Acner.org: Acne treatment

Acner.org: Acne treatment

Possible Reasons for a Dark Skin Discoloration on the Face

Possible Reasons for a Dark Skin Discoloration on the Face Possible Reasons for a Dark Skin Discoloration on the Face Possible Reasons for a Dark Skin Discoloration on the Face

Skin discolorations are common on the skin. For many, they can be birthmarks resulting from simple and harmless factors, such as a highly concentrated spot of melanin in your skin. Other times, though, discolorations can be a cause for concern and may indicate more serious trouble on the horizon. And while most skin discolorations are dark, some can result in a lighter skin color. A discoloration of your skin might occur for a number of reasons.

Sun Exposure

Exposure to sunlight can cause skin darkening in two different ways. More common developments are age spots that develop over time and are irregular in shape. Age spots are more common as people grow older and occur when the sun damages the production cycle of pigment in your skin. The other way sunlight creates discoloration is called melasma and is characterized by brown stains developing on the face or chest. It is found in pregnant women or those taking birth control that disrupts the regulation of hormones in your body, causing melanin to accumulate unevenly in your skin. With exposure to sunlight, certain parts of your skin will darken faster than others and can make a noticeable difference, although these discolorations will disappear over time.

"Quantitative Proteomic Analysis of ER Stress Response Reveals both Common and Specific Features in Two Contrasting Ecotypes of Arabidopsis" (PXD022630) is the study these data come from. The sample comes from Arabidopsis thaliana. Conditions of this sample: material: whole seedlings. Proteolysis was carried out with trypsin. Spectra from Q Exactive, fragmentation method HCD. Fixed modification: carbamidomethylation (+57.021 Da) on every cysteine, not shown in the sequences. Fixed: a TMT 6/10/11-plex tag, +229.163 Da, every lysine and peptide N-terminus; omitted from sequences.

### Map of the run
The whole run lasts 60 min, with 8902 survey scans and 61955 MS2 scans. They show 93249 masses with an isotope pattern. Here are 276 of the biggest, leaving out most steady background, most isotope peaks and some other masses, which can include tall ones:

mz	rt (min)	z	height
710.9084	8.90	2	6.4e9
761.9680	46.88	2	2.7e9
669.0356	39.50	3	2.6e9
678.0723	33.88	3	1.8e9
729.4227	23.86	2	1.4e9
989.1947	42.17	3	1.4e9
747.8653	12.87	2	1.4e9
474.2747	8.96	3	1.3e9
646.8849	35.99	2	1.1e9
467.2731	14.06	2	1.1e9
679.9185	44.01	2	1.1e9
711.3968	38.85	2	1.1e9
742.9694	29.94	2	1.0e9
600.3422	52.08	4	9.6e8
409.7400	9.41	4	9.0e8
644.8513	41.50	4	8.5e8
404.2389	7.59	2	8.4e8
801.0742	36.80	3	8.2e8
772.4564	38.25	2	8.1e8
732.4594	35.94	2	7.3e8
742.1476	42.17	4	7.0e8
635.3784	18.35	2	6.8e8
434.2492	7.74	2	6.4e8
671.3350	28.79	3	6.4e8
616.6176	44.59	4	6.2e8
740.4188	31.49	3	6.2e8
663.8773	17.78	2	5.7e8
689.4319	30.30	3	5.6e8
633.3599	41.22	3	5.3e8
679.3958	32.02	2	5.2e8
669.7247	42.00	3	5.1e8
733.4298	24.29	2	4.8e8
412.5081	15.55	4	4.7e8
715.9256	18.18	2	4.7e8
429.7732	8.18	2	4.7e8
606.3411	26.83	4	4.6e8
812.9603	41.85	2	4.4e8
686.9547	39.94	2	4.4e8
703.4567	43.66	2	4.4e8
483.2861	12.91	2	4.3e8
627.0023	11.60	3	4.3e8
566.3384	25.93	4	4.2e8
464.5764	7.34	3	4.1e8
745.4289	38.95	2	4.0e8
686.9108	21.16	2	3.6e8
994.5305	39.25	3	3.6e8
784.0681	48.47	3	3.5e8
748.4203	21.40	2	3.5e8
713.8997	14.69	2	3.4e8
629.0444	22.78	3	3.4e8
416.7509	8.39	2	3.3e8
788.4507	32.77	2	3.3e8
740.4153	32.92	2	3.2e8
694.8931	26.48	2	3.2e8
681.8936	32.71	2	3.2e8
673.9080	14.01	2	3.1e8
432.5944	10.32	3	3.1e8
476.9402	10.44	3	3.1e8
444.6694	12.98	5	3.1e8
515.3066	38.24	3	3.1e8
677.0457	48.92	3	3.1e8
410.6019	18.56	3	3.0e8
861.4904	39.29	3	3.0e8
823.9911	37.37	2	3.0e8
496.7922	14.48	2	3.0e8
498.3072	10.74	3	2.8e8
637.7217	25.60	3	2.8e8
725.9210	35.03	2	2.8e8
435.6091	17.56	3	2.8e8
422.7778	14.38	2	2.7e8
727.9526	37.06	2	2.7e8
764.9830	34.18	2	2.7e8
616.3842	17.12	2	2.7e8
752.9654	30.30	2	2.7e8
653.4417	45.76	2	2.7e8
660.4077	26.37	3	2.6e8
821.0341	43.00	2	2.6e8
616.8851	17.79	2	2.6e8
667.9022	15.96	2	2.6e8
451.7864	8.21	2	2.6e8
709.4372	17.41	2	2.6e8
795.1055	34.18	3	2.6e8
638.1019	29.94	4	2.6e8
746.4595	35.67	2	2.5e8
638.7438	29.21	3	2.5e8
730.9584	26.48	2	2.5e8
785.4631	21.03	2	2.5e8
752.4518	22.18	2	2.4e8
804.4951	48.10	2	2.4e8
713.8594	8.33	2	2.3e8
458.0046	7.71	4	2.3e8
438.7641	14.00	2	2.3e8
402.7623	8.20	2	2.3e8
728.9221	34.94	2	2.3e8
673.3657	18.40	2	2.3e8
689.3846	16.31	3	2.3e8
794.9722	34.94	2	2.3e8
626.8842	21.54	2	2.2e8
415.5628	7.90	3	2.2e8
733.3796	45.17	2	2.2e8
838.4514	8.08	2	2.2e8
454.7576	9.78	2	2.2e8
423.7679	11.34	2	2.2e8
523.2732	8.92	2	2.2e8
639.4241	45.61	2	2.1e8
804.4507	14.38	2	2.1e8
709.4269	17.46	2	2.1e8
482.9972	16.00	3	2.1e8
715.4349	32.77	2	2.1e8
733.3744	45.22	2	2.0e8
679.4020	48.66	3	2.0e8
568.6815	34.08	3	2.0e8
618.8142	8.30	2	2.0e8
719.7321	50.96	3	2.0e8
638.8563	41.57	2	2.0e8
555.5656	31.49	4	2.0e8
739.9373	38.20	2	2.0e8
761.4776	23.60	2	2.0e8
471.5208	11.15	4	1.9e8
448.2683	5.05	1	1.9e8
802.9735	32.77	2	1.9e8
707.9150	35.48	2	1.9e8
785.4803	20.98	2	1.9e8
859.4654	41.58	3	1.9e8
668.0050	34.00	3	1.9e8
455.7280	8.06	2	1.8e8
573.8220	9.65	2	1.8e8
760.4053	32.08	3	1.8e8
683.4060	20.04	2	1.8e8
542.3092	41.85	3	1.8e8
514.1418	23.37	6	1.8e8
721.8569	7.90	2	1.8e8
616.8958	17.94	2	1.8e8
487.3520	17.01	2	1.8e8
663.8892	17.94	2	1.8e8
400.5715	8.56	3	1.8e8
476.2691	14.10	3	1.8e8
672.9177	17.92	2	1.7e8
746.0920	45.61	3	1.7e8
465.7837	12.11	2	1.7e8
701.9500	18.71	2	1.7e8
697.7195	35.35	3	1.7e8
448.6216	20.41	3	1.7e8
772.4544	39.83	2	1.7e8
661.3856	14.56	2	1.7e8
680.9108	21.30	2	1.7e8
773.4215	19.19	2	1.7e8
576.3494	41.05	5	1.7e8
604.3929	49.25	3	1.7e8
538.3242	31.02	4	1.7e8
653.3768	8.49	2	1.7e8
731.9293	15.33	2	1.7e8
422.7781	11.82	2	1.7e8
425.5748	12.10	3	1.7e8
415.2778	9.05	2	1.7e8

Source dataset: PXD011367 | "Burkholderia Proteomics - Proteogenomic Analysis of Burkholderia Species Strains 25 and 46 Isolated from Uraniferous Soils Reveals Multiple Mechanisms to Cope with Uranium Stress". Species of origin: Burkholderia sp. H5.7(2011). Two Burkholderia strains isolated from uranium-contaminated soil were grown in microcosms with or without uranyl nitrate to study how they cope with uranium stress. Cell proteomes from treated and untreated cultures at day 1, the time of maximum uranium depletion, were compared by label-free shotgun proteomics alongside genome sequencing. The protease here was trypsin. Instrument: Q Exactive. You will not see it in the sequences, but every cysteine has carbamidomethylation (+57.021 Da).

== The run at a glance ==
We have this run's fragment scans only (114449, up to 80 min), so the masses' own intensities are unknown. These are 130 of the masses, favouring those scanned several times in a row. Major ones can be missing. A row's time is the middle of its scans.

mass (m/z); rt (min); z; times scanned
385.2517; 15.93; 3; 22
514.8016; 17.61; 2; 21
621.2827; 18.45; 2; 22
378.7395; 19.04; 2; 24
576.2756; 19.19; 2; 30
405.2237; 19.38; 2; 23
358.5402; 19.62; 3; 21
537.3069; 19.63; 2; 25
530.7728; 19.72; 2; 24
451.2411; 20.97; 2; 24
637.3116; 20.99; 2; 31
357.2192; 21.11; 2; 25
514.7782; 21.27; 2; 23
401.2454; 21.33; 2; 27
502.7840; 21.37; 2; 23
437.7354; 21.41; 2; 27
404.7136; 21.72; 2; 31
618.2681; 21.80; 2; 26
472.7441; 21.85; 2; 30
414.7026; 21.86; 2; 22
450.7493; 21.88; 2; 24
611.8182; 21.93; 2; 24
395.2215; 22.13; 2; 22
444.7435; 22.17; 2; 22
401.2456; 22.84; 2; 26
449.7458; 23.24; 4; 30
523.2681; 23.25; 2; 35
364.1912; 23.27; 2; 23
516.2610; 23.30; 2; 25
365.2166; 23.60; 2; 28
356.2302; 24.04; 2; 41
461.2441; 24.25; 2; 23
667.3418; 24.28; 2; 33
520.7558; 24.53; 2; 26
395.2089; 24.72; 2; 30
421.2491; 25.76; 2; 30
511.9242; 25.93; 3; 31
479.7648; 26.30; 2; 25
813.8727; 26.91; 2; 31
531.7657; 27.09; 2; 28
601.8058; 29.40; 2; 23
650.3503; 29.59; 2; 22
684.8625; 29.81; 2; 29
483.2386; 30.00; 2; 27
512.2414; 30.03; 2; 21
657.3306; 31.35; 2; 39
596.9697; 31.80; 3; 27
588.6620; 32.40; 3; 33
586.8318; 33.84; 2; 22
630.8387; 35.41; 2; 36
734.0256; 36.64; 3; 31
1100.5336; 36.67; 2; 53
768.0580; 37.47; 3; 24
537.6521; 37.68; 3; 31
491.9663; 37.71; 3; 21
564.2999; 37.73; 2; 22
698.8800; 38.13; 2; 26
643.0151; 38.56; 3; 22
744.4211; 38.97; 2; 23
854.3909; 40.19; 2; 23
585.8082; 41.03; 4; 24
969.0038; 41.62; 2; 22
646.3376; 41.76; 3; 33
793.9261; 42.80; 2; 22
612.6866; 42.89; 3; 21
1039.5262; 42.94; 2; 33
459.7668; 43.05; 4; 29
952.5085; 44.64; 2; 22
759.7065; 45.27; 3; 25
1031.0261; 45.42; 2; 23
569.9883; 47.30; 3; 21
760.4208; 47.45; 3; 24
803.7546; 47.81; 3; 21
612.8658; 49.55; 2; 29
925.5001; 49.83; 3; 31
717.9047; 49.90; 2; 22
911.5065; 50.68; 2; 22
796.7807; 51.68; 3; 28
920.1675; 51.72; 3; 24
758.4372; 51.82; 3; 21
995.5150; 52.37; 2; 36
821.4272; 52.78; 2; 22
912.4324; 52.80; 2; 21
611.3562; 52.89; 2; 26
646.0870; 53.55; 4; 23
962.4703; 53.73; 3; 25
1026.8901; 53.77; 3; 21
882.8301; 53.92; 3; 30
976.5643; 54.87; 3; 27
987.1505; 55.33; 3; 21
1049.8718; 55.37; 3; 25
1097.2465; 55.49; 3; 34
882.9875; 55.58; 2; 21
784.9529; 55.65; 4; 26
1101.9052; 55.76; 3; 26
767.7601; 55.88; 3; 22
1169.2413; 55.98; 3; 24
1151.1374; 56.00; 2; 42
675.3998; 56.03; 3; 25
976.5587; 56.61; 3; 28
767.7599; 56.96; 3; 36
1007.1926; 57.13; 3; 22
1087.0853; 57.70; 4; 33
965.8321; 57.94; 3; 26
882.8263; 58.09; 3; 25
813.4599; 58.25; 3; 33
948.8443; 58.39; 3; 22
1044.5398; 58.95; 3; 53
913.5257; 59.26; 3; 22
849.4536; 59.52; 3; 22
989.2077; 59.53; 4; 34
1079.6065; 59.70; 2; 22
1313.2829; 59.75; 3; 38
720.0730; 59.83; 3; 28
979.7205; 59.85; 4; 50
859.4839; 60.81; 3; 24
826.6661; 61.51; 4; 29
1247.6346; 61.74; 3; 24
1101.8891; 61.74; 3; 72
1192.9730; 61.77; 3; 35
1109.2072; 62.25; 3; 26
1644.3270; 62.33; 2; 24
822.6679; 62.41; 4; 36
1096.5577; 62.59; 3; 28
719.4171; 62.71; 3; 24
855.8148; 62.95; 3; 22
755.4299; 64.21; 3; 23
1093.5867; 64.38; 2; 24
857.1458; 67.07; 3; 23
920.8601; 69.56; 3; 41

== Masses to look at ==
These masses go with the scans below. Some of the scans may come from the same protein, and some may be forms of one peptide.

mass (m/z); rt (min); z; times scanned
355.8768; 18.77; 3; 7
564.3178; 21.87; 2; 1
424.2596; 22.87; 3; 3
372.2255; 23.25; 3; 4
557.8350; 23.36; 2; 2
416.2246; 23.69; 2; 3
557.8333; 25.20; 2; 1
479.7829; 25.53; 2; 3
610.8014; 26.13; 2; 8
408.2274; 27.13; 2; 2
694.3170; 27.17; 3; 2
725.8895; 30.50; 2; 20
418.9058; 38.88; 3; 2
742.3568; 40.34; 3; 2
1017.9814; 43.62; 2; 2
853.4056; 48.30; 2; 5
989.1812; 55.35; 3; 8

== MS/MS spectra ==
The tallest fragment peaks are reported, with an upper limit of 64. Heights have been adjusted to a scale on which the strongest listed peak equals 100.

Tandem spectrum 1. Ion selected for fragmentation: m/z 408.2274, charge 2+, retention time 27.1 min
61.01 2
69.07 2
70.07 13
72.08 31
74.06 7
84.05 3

Melanin Coagulation

Melanin can crop up in concentrated bunches under your skin, causing visible--and permanent--discolorations. These can be present from birth but can also develop later in life. This type of discoloration is what common birthmarks are the result of, and skin moles also develop in this manner. Moles can be flat or raised on the skin, may have irregular shapes--like age spots--and can also disappear over time, although they can also be removed with lasers or freezing methods.

Pigment Loss

The loss of pigment is called vitiligo, and it can affect 1 percent of all individuals. Though the exact cause is unknown, it may result from abnormal nerve cells that halt the production of pigment in your skin, or it could result from an autoimmune problem in which the body's white blood cells attack and kill pigment cells. Individuals with thyroid disorders, anemia, excessive adrenal gland function or alopecia are more likely to develop this type of discoloration.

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